Maintaining Supervision
A staff physician should never turn over care of the patients on the service to an unsupervised resident. If the staff physician is unavailable to supervise the service, another equally qualified physician must assume this responsibility. Although residents and fellows may have independent licenses to practice medicine, they are viewed as students and therefore not appropriate substitutes for their teachers.
A physician who undertakes the education of students, whether in private practice or in the school, has a fundamental duty to supervise their activities. The most important part of this supervision is making sure that the student does not harm the patients or interfere with the physician–patient relationship. As a recent study illustrates, this is complicated by the tendency of residents to hide their mistakes from their attending physicians, as well as their patients. [Wu AW, Folkman S, McPhee SJ, Lo B. Do house officers learn from their mistakes? JAMA. 1991;265:2089–2094.] This deception can have profound risk management consequences. [Persson A. Letter concerning: do house officers learn from their mistakes? JAMA. 1991;266:512–513.] The students must understand the importance of reporting all problems to the attending physician. It must be clear that it is expected that students make mistakes. [Bosk C. Forgive and Remember: Managing Medical Failure. Chicago: University of Chicago Press, 1979.] It is covering up a mistake that is unacceptable. The physician also must ensure that the student does not violate the law or go beyond the allowable scope of practice.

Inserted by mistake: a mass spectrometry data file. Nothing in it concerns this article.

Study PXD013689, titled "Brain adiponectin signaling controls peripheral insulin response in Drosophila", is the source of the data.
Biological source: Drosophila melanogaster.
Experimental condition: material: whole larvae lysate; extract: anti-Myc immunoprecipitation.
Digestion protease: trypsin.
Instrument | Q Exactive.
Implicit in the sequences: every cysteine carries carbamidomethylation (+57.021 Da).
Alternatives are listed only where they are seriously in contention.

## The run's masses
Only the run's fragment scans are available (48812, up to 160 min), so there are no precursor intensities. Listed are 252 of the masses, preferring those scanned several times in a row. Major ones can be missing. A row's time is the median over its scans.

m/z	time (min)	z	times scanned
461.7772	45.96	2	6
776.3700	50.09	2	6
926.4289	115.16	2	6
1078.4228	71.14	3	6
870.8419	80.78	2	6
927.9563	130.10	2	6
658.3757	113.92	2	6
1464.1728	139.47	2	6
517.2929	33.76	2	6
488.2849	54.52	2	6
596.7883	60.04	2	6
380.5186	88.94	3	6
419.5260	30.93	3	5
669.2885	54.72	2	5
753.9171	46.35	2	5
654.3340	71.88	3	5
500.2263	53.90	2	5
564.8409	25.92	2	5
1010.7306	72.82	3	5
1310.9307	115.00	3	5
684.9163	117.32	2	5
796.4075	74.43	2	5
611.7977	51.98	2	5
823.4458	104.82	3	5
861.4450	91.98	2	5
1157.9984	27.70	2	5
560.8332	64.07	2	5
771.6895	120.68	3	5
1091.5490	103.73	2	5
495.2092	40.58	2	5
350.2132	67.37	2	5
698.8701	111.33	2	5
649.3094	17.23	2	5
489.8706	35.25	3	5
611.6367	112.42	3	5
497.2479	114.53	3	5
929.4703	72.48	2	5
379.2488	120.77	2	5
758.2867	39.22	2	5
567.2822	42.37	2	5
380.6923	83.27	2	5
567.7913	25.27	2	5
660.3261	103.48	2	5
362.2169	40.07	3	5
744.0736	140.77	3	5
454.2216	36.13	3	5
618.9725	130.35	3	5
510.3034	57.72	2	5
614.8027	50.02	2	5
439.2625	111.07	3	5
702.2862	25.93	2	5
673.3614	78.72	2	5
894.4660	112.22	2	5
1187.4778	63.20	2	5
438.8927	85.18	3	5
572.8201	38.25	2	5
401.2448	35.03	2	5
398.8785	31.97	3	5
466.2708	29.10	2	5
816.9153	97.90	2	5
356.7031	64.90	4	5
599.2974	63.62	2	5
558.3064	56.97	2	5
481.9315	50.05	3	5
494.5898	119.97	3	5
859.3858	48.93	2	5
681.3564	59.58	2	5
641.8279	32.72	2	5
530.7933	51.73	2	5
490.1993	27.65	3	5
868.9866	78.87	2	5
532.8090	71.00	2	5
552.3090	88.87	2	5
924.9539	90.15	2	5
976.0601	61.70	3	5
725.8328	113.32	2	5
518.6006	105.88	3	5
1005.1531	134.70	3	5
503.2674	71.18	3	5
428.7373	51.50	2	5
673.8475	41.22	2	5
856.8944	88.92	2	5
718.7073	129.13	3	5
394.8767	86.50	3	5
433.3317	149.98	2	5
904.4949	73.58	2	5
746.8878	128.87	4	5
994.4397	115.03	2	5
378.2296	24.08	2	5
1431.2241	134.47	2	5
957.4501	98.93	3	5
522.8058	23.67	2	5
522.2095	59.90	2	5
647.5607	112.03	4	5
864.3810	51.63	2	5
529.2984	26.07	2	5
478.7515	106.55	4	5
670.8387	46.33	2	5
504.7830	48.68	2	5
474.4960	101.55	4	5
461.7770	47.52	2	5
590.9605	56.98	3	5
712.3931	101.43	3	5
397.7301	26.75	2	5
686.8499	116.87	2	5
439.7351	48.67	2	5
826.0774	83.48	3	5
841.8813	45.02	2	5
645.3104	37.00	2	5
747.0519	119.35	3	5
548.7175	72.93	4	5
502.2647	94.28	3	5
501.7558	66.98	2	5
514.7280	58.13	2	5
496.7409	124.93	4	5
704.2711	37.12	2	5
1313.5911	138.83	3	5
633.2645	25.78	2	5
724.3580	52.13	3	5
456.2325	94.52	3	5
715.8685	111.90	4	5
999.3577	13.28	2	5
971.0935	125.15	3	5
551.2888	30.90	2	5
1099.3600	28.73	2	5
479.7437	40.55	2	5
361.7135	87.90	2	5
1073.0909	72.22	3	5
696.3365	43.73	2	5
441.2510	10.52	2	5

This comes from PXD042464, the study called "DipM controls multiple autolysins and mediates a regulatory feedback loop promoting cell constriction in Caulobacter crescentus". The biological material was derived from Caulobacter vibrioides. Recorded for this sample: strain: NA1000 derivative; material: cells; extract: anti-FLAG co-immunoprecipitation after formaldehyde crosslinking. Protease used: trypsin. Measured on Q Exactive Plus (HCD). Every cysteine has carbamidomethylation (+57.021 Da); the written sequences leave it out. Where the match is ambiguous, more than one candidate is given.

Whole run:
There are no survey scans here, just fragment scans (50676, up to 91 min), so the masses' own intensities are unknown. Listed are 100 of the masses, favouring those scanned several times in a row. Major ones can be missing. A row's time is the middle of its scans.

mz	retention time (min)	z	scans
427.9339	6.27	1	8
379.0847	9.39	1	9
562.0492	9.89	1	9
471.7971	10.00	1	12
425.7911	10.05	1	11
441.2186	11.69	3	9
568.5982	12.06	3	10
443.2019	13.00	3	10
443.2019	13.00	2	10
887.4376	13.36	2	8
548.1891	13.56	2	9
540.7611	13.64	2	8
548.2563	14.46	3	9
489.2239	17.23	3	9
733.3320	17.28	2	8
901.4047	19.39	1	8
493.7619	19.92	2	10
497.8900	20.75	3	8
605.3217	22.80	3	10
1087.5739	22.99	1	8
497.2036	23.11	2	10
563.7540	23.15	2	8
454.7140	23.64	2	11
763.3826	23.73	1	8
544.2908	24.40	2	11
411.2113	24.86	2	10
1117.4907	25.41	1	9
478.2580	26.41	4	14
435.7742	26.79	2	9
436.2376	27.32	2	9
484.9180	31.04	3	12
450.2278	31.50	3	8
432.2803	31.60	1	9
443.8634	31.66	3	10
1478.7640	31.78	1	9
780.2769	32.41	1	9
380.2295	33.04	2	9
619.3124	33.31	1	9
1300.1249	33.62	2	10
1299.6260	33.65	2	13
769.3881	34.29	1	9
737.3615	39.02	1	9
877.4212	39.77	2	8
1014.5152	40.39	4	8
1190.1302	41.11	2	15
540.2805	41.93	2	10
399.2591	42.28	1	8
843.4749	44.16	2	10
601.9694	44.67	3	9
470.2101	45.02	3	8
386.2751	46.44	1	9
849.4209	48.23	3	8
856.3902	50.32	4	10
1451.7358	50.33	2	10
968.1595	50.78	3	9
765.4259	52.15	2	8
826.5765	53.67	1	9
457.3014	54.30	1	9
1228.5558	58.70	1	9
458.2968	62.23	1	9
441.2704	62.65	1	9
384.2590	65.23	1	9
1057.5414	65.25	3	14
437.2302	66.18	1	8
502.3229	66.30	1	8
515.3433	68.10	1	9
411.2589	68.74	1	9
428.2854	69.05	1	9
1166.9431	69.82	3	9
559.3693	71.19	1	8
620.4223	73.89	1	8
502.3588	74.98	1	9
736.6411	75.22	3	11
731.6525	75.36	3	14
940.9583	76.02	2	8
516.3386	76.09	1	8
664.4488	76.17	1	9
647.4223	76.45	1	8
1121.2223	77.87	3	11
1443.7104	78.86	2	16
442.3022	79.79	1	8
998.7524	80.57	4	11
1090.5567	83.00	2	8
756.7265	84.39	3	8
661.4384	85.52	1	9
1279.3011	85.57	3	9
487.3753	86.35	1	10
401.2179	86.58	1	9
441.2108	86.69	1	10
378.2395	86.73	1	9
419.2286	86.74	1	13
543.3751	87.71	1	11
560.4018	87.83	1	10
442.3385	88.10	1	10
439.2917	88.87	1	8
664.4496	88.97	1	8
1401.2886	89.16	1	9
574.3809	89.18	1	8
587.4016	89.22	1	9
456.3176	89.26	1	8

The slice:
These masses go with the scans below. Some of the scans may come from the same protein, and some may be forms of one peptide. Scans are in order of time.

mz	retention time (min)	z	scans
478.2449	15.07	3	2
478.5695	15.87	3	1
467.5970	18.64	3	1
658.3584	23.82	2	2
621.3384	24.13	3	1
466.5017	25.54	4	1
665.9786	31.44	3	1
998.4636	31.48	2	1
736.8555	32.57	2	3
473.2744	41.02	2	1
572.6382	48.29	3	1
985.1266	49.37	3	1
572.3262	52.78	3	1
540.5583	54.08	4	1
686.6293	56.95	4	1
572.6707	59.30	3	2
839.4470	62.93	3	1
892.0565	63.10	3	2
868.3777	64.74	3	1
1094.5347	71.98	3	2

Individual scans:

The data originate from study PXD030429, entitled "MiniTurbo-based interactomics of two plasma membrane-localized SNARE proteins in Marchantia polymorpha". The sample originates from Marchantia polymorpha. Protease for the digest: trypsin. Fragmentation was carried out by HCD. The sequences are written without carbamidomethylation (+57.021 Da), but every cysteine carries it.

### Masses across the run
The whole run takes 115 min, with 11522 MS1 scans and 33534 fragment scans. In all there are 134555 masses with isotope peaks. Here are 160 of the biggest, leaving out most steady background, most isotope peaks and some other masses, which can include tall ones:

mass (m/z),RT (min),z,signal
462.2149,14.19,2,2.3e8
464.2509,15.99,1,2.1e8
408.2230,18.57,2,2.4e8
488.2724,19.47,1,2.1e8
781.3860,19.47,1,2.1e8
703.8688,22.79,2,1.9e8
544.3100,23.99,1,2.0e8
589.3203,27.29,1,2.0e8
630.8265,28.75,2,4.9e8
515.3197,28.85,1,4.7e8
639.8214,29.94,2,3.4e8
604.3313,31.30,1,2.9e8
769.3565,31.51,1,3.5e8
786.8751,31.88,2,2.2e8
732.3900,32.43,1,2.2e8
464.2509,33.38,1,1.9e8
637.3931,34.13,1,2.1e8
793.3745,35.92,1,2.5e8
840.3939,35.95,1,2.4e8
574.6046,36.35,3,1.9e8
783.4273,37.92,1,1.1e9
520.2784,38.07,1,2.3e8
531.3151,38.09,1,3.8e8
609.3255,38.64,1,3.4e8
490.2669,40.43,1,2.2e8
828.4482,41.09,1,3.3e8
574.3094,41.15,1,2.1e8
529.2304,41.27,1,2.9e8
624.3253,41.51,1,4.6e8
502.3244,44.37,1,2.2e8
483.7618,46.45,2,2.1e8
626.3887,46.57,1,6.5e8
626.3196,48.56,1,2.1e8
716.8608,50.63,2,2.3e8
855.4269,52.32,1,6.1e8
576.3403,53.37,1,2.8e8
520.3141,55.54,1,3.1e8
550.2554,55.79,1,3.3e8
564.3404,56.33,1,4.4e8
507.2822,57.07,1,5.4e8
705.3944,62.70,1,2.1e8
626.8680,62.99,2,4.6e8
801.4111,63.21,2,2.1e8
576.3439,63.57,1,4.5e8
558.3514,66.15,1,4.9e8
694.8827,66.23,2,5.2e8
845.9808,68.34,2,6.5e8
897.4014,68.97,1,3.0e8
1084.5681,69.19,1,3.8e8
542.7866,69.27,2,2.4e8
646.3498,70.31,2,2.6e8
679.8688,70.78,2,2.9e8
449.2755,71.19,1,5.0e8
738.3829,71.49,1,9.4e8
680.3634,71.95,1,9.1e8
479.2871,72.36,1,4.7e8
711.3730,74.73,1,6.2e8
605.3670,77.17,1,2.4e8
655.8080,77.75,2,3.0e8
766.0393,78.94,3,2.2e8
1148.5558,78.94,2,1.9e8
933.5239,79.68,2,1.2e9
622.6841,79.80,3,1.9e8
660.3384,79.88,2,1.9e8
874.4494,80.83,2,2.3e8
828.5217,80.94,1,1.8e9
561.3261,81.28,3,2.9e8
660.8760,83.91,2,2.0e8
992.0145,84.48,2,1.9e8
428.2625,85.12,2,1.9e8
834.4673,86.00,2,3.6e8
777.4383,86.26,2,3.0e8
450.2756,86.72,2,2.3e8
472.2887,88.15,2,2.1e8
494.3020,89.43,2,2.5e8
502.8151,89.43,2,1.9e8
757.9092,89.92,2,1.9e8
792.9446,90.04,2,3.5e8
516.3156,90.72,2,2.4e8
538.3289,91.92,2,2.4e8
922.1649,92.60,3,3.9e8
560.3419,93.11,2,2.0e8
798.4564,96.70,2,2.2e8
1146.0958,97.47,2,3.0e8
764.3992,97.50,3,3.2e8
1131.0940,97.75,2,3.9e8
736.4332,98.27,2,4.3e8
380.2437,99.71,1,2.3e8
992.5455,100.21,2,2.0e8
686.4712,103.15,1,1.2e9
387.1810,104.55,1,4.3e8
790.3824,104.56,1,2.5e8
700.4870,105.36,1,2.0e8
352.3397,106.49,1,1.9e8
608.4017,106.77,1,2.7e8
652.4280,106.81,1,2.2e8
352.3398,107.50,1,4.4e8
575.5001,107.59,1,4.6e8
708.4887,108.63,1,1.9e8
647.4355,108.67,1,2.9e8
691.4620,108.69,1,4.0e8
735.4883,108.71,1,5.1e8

Preventing harm to the patients requires close supervision of everything the student does to or for a patient. It is acceptable to have a student write orders if the nursing staff knows that the orders are only advisory and cannot be acted upon until reviewed and approved by the attending physician. If it is not possible to ensure that student orders will not be acted on, as is the case in most private hospitals, students should not write orders in the patient’s chart. If a student is going to do a procedure on a patient, the attending physician should personally assist the student to prevent wrong actions and to take over the procedure if the student has difficulty.
Maintaining the integrity of the physician–patient relationship is important to successful teaching within a private practice. Patients may choose whether they wish to participate in the teaching program. The student should understand that he or she must be as unobtrusive as possible. If the patient is uncomfortable with the situation, then compliance is likely to suffer and the quality of care will deteriorate. The attending physician’s first duty is always to the patient.